Scotland - Recognising young people’s leadership.

Whilst progress has been made in Scotland, there are still challenges ahead.


Although good progress has been made since 2014, young people from lower socio-economic backgrounds are still significantly less likely to be participating in social action.

The COVID-19 Pandemic has exacerbated challenges faced by young people, and brought clarity on how important it is to meaningfully involve young people in decisions that affect them.


Loneliness by age range, The Contribution of Volunteering to Scotland's Health & Wellbeing Full Report (2019)

When looking at participation in youth social action as a whole, 52% of young people across Scotland are still not getting involved. This becomes particularly important when we consider the positive impact participation could bring to those young people and to wider society in tackling some of our most pressing challenges:

Consider how beneficial intergenerational volunteering could be in combatting loneliness among the population - young people are the second most lonely age group after those 75 and older.

Nothing About Us Without Us: SQA Results U-Turn

#iwill Ambassadors Rachael Hatfield, Katrina Lambert, Joel Meekison led the SQA: Where’s Our Say Campaign (@SQAOurSay) in response to the Scottish Government’s approach to the SQA exam results during the COVID-19 Pandemic.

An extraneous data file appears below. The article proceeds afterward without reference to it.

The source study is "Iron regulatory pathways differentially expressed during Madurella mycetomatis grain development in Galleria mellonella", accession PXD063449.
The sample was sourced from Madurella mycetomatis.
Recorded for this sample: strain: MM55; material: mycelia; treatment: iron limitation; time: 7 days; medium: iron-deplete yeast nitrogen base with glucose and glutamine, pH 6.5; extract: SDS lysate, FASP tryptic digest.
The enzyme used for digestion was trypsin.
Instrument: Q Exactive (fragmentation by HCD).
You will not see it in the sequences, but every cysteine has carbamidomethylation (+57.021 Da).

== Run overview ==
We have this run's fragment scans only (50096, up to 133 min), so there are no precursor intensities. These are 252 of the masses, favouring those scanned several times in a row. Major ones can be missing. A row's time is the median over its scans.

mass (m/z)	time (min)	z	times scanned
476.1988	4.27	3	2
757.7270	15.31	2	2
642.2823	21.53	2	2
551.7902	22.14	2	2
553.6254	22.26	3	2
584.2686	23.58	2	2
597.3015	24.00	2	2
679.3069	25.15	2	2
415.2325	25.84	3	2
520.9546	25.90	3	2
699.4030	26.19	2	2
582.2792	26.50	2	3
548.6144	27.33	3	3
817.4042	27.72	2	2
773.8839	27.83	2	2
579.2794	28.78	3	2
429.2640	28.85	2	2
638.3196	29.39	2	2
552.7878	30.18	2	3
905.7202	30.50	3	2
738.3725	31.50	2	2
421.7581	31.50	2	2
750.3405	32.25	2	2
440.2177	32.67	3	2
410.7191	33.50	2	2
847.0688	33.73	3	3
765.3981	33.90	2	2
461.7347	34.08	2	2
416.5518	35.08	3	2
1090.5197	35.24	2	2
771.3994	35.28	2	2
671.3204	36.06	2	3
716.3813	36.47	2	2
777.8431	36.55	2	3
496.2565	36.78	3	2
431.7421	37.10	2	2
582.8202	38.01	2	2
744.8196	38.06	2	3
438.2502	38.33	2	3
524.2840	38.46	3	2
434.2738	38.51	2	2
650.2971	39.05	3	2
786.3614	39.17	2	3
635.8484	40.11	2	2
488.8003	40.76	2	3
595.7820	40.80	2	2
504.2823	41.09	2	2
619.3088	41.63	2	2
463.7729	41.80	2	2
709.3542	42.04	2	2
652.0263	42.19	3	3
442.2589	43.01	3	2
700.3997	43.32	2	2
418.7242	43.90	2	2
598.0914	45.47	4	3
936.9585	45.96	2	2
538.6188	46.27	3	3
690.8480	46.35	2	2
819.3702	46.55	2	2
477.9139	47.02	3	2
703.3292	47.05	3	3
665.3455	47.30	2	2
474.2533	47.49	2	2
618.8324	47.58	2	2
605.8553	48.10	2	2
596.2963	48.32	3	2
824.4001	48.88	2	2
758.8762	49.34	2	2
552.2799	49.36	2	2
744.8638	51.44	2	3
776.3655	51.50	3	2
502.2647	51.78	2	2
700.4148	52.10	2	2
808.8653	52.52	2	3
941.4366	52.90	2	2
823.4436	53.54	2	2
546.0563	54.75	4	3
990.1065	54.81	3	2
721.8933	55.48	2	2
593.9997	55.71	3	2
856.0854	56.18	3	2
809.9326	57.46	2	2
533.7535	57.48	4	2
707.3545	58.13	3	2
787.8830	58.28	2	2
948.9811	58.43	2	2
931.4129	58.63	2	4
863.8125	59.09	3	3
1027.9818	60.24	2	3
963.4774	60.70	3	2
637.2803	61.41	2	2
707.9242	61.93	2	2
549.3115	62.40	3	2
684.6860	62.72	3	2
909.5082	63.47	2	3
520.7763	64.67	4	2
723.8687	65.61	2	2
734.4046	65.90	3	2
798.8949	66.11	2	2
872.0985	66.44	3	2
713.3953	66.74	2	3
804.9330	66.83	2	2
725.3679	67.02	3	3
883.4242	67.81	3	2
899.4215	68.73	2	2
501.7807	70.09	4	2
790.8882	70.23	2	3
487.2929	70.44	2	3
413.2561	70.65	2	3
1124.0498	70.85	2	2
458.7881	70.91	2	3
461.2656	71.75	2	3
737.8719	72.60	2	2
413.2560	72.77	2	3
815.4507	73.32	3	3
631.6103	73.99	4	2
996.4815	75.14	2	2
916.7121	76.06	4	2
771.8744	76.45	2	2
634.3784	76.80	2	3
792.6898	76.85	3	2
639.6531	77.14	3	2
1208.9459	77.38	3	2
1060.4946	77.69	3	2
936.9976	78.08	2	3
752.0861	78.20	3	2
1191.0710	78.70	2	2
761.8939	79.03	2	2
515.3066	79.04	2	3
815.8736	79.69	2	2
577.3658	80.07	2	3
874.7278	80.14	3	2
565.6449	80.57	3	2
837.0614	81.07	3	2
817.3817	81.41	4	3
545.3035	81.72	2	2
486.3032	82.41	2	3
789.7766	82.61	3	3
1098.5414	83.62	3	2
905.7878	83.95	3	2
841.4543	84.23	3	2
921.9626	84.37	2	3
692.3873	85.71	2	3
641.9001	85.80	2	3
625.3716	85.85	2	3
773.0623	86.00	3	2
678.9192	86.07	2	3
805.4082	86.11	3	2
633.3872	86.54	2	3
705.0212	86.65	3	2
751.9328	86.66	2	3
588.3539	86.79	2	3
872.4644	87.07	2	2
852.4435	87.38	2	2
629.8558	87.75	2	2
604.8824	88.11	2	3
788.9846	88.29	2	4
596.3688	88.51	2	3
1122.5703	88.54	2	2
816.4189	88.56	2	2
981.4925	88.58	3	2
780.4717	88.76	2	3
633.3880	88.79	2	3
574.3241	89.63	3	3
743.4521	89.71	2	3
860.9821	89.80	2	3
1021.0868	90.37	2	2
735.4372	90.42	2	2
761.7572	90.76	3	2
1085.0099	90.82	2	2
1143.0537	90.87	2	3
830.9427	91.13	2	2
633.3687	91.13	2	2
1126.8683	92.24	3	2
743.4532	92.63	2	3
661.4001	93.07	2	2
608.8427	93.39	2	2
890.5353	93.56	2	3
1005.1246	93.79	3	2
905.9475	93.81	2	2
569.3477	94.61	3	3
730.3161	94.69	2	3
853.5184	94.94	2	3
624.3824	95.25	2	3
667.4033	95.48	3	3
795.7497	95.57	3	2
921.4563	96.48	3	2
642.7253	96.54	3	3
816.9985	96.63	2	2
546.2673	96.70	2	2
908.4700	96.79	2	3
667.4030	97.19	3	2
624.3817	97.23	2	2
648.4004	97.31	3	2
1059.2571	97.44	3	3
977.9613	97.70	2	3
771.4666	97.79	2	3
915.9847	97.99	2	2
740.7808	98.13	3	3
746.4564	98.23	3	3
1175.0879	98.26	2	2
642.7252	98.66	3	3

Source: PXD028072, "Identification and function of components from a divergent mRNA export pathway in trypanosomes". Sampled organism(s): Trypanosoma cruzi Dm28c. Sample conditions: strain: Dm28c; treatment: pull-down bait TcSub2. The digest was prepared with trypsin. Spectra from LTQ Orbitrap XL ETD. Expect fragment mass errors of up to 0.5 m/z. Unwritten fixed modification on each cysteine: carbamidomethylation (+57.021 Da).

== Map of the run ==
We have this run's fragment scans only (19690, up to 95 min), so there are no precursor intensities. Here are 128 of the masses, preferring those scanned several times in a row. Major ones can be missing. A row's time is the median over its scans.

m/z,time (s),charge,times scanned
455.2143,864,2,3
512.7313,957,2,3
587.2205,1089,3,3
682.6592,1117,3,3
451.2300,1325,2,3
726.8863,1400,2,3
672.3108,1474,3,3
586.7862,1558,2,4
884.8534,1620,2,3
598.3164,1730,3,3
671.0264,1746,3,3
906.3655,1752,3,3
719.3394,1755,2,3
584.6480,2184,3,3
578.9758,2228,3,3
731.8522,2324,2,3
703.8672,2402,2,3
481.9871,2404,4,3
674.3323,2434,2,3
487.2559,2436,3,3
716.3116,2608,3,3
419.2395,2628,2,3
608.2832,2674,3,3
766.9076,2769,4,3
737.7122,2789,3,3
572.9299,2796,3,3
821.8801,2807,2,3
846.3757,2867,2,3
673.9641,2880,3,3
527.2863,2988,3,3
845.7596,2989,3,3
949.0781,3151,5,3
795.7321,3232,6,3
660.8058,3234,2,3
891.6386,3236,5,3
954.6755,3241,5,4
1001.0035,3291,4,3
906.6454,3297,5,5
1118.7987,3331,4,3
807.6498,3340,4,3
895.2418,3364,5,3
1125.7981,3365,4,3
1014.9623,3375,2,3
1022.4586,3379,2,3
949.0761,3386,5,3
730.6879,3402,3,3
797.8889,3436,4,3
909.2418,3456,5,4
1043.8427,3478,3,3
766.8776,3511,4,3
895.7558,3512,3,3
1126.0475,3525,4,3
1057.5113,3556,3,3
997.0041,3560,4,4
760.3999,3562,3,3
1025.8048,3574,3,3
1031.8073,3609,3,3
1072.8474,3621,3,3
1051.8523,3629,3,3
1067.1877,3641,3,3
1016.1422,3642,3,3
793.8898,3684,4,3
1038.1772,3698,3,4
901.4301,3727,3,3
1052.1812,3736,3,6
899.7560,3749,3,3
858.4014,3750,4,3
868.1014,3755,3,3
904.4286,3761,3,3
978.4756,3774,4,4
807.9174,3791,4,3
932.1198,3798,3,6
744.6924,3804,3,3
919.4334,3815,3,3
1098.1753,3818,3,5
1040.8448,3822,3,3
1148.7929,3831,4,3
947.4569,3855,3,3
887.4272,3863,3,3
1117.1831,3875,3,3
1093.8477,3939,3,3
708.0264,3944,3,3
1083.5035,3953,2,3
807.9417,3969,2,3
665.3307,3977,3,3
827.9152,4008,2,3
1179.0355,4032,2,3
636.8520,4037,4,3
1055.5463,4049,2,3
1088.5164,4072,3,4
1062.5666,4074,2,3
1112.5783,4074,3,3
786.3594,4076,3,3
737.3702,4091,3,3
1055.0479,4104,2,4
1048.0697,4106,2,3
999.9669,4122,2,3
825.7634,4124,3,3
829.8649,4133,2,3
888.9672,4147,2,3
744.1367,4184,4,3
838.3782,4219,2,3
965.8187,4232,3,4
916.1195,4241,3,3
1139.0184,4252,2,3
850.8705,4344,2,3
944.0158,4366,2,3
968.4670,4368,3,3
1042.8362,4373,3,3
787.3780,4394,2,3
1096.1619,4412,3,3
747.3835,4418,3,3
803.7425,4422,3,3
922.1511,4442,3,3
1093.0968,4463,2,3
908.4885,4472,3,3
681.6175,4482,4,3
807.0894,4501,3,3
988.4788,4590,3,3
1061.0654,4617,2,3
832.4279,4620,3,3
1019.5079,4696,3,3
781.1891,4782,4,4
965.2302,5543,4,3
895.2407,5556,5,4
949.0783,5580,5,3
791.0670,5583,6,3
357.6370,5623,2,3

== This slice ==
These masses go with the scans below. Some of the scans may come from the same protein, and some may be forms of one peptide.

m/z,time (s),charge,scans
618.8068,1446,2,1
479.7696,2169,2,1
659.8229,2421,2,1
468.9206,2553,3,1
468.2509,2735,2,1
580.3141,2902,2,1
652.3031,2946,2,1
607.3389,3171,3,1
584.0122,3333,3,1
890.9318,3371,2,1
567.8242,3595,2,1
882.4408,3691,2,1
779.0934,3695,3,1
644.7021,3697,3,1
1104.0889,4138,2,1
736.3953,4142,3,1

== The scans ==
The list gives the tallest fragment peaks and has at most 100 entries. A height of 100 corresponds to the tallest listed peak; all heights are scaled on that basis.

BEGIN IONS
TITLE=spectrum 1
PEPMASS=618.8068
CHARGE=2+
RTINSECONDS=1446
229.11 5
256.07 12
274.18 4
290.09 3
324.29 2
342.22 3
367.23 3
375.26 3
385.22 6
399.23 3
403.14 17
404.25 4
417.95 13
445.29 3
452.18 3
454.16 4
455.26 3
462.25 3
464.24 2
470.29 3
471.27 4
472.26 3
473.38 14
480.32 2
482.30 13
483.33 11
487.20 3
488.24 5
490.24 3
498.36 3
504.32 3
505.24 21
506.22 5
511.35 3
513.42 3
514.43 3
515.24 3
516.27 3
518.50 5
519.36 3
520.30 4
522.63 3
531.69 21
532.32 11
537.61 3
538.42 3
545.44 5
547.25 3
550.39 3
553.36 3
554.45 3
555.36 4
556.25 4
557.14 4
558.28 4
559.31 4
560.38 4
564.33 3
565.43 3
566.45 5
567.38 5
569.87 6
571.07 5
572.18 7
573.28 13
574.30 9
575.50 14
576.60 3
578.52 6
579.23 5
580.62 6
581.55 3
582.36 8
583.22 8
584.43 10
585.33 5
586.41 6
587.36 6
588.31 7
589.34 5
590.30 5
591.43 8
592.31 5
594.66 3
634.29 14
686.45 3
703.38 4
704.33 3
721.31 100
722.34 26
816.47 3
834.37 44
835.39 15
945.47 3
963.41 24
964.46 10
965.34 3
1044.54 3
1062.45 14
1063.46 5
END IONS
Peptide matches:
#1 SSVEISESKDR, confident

Their work, alongside the young people who stood beside them, demonstrated how important it is to involve young people in the decisions about their own lives.

Their campaign resulted in the Scottish Government making a U-Turn on how they were grading the SQA results - agreeing to accept teacher estimates over the complicated algorithm originally used, which left pupils in poorer areas at an unearned disadvantage.

The UK Government quickly followed suit - Joel, Katrina and Rachael’s initial campaign resulting in millions of young people across the UK receiving fair results for both GSCE and SQA exams.



#iwill Ambassadors Rachael, Katrina and Cian joined a national youth volunteering design team in partnership with Young Scot and Project Scotland - the Youth Volunteering Innovation Project (YouthVIP). They’ve since developed 13 recommendations for the Scottish Government to encourage more young people to volunteer and to improve young people’s experience of volunteering. The Scottish Government has accepted all their recommendations.

Aileen Campbell MSP, Cabinet Secretary for Communities and Local Government, said: “It is clear from [the young people’s] recommendations that as well as knowing about the many benefits of volunteering [they] brought great insight into the challenges and barriers that are preventing more people from getting involved.”

#iwill Ambassador, Rachael, 21 said: “The Launch of the YouthVIP report was a real turning point in showcasing to government and decision makers the impact youth voice can have across society, and especially on volunteering and social action!”

The Scottish Government has accepted all their recommendations and we hope to see these realised in the near future, despite potential for a shift in government priorities following the Covid-19 pandemic.

Excerpt from Leaders of Now: The #iwill Ambassador Story. Read the full report here.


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